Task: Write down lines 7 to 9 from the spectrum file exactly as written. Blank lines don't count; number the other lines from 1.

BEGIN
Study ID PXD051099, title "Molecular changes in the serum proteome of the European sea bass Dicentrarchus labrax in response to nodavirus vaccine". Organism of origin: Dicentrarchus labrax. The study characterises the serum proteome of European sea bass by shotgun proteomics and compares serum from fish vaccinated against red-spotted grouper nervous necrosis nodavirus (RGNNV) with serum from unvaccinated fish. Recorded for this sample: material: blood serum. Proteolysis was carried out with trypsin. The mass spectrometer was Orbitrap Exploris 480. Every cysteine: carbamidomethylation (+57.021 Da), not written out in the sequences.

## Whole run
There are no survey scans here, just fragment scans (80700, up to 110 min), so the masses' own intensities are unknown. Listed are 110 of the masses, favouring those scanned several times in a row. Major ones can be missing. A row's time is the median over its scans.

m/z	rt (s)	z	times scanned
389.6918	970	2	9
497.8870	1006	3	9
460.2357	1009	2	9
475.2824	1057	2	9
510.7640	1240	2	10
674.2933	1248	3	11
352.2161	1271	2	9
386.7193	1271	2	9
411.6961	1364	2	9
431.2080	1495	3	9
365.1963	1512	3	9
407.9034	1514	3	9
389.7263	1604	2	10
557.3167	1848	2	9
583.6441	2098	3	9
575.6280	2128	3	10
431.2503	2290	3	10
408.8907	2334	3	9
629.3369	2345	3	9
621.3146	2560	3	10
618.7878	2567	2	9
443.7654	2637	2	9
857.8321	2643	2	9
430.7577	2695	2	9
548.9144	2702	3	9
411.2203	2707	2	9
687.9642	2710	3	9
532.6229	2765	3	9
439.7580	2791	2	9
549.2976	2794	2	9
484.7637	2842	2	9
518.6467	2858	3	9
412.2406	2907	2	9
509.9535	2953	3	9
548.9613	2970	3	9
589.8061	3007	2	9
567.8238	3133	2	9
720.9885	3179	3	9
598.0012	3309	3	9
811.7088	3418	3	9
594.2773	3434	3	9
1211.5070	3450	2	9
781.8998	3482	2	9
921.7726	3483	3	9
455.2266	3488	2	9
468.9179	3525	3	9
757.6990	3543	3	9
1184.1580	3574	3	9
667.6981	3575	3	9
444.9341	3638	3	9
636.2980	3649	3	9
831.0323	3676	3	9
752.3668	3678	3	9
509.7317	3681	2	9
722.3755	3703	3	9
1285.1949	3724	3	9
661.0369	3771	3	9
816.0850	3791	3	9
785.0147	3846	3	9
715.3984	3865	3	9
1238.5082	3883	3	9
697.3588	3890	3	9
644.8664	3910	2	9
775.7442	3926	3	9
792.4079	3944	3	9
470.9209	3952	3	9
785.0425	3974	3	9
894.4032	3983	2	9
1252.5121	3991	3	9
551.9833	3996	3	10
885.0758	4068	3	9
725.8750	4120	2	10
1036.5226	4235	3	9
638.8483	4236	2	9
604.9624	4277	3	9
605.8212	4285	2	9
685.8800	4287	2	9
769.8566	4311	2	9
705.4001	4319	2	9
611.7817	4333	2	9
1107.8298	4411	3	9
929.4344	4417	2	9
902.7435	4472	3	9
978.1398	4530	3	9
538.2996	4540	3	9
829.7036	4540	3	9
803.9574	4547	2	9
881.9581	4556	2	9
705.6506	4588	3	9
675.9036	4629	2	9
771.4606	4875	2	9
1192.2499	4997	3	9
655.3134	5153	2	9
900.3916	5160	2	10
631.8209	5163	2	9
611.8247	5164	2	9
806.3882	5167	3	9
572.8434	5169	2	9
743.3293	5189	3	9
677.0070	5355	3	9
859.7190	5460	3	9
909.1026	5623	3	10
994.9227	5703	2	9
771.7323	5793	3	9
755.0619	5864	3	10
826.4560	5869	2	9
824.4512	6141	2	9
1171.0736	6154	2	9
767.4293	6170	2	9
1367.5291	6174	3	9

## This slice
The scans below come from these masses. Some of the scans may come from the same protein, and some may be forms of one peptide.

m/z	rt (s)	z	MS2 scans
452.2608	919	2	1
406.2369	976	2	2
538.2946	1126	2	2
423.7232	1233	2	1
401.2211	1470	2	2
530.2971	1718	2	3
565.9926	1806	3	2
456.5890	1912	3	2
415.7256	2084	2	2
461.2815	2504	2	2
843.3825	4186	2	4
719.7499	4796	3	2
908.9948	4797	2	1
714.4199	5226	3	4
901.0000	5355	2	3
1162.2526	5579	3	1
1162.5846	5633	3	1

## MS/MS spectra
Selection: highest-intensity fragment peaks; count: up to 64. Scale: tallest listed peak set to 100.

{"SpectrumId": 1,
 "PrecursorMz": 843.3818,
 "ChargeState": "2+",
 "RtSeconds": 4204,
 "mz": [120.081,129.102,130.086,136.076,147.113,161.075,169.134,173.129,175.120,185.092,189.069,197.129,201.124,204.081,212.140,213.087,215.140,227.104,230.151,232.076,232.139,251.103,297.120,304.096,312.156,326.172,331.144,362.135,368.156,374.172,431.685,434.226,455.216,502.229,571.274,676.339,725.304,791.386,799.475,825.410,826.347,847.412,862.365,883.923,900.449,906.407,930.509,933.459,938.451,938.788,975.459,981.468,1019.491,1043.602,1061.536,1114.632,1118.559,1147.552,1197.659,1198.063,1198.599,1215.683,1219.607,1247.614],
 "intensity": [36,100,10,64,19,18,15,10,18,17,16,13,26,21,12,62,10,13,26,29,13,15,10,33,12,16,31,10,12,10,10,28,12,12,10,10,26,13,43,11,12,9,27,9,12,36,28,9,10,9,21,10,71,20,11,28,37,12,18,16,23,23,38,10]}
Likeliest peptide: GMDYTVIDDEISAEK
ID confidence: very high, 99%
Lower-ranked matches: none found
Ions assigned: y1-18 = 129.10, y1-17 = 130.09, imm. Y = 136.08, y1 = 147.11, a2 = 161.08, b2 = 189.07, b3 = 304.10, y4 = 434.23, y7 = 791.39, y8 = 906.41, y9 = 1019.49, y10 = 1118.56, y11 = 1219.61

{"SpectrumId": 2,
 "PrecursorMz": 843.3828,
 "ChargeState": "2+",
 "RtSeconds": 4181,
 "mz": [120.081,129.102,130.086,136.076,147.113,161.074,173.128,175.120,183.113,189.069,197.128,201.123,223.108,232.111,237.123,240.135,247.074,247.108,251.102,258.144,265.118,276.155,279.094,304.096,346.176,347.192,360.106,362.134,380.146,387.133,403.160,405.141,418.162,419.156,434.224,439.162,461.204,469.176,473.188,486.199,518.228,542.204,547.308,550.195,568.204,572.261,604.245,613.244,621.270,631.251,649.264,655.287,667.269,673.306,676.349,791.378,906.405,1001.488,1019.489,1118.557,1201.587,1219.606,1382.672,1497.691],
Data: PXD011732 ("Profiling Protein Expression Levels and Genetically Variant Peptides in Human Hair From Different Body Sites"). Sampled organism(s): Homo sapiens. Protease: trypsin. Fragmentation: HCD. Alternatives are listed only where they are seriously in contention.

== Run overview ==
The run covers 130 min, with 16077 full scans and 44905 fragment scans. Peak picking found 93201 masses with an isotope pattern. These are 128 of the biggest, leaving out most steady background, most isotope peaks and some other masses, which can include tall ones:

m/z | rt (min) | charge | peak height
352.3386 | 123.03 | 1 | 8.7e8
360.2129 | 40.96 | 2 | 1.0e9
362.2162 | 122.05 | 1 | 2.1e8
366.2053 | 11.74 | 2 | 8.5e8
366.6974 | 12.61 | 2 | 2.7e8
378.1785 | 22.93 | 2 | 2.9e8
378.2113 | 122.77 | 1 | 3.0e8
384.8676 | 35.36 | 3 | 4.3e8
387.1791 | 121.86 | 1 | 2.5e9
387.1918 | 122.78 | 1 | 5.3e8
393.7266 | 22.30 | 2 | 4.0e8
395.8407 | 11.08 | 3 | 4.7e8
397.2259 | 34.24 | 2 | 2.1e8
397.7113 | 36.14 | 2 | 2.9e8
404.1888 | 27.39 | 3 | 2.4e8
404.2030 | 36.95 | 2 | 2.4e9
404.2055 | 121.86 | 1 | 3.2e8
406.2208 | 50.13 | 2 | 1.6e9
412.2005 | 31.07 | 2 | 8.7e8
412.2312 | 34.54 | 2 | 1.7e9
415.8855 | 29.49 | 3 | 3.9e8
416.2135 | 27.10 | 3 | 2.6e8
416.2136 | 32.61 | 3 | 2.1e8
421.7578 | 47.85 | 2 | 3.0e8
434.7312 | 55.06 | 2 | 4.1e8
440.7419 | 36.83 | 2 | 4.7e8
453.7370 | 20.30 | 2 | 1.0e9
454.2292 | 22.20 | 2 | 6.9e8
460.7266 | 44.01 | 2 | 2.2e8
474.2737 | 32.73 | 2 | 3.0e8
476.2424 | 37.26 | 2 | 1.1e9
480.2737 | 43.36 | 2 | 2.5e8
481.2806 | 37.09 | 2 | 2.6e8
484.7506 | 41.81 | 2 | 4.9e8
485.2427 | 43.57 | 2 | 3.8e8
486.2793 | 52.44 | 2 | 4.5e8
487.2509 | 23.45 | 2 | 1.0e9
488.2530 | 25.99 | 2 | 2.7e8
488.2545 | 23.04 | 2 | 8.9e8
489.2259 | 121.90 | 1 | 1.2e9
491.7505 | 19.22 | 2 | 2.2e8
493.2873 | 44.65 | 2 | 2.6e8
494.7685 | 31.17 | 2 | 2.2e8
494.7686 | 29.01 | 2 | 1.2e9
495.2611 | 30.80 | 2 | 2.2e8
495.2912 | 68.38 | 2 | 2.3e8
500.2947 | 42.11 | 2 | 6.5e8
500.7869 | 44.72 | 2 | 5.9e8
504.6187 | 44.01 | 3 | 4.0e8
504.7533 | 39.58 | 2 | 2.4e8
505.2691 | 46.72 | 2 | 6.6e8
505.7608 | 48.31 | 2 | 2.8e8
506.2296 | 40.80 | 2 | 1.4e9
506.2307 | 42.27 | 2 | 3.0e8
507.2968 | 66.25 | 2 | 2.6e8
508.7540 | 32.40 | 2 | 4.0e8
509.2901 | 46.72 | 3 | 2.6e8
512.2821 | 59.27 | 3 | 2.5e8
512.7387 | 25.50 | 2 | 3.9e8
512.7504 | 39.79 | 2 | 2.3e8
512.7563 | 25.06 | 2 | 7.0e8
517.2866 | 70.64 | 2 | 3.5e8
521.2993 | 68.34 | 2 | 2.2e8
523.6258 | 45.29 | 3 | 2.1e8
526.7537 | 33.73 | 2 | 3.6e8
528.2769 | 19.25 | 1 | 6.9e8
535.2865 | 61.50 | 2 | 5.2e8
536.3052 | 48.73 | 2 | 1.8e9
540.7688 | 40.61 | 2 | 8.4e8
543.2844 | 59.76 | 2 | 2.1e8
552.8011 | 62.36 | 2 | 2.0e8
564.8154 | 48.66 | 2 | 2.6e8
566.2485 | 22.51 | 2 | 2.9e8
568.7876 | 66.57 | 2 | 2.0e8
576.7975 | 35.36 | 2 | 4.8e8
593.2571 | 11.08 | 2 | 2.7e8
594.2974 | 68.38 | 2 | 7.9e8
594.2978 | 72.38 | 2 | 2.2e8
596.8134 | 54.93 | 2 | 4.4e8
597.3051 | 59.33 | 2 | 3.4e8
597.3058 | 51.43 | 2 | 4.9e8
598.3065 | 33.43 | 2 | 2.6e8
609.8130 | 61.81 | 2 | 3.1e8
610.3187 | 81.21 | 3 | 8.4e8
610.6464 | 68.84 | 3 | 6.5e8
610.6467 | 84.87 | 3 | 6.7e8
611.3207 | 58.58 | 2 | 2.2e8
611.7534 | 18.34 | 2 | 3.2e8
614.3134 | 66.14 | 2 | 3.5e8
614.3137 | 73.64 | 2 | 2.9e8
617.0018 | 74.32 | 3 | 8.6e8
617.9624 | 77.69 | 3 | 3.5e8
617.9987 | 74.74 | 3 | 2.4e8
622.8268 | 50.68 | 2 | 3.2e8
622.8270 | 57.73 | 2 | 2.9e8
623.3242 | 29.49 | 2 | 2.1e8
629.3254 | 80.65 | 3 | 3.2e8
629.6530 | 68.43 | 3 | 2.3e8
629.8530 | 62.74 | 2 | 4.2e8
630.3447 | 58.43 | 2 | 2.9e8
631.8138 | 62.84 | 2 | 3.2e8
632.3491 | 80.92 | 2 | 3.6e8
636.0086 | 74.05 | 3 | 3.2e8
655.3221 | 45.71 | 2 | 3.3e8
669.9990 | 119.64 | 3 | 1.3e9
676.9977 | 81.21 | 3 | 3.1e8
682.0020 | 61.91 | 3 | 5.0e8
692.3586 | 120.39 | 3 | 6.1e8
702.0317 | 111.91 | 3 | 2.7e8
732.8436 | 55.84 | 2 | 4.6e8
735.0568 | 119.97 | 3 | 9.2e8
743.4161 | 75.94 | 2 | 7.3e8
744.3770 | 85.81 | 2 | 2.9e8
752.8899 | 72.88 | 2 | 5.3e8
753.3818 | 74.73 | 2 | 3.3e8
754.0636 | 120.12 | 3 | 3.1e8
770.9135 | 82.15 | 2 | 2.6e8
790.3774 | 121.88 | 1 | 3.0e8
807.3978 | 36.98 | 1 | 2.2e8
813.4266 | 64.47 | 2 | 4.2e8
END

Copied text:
460.2357	1009	2	9
475.2824	1057	2	9
510.7640	1240	2	10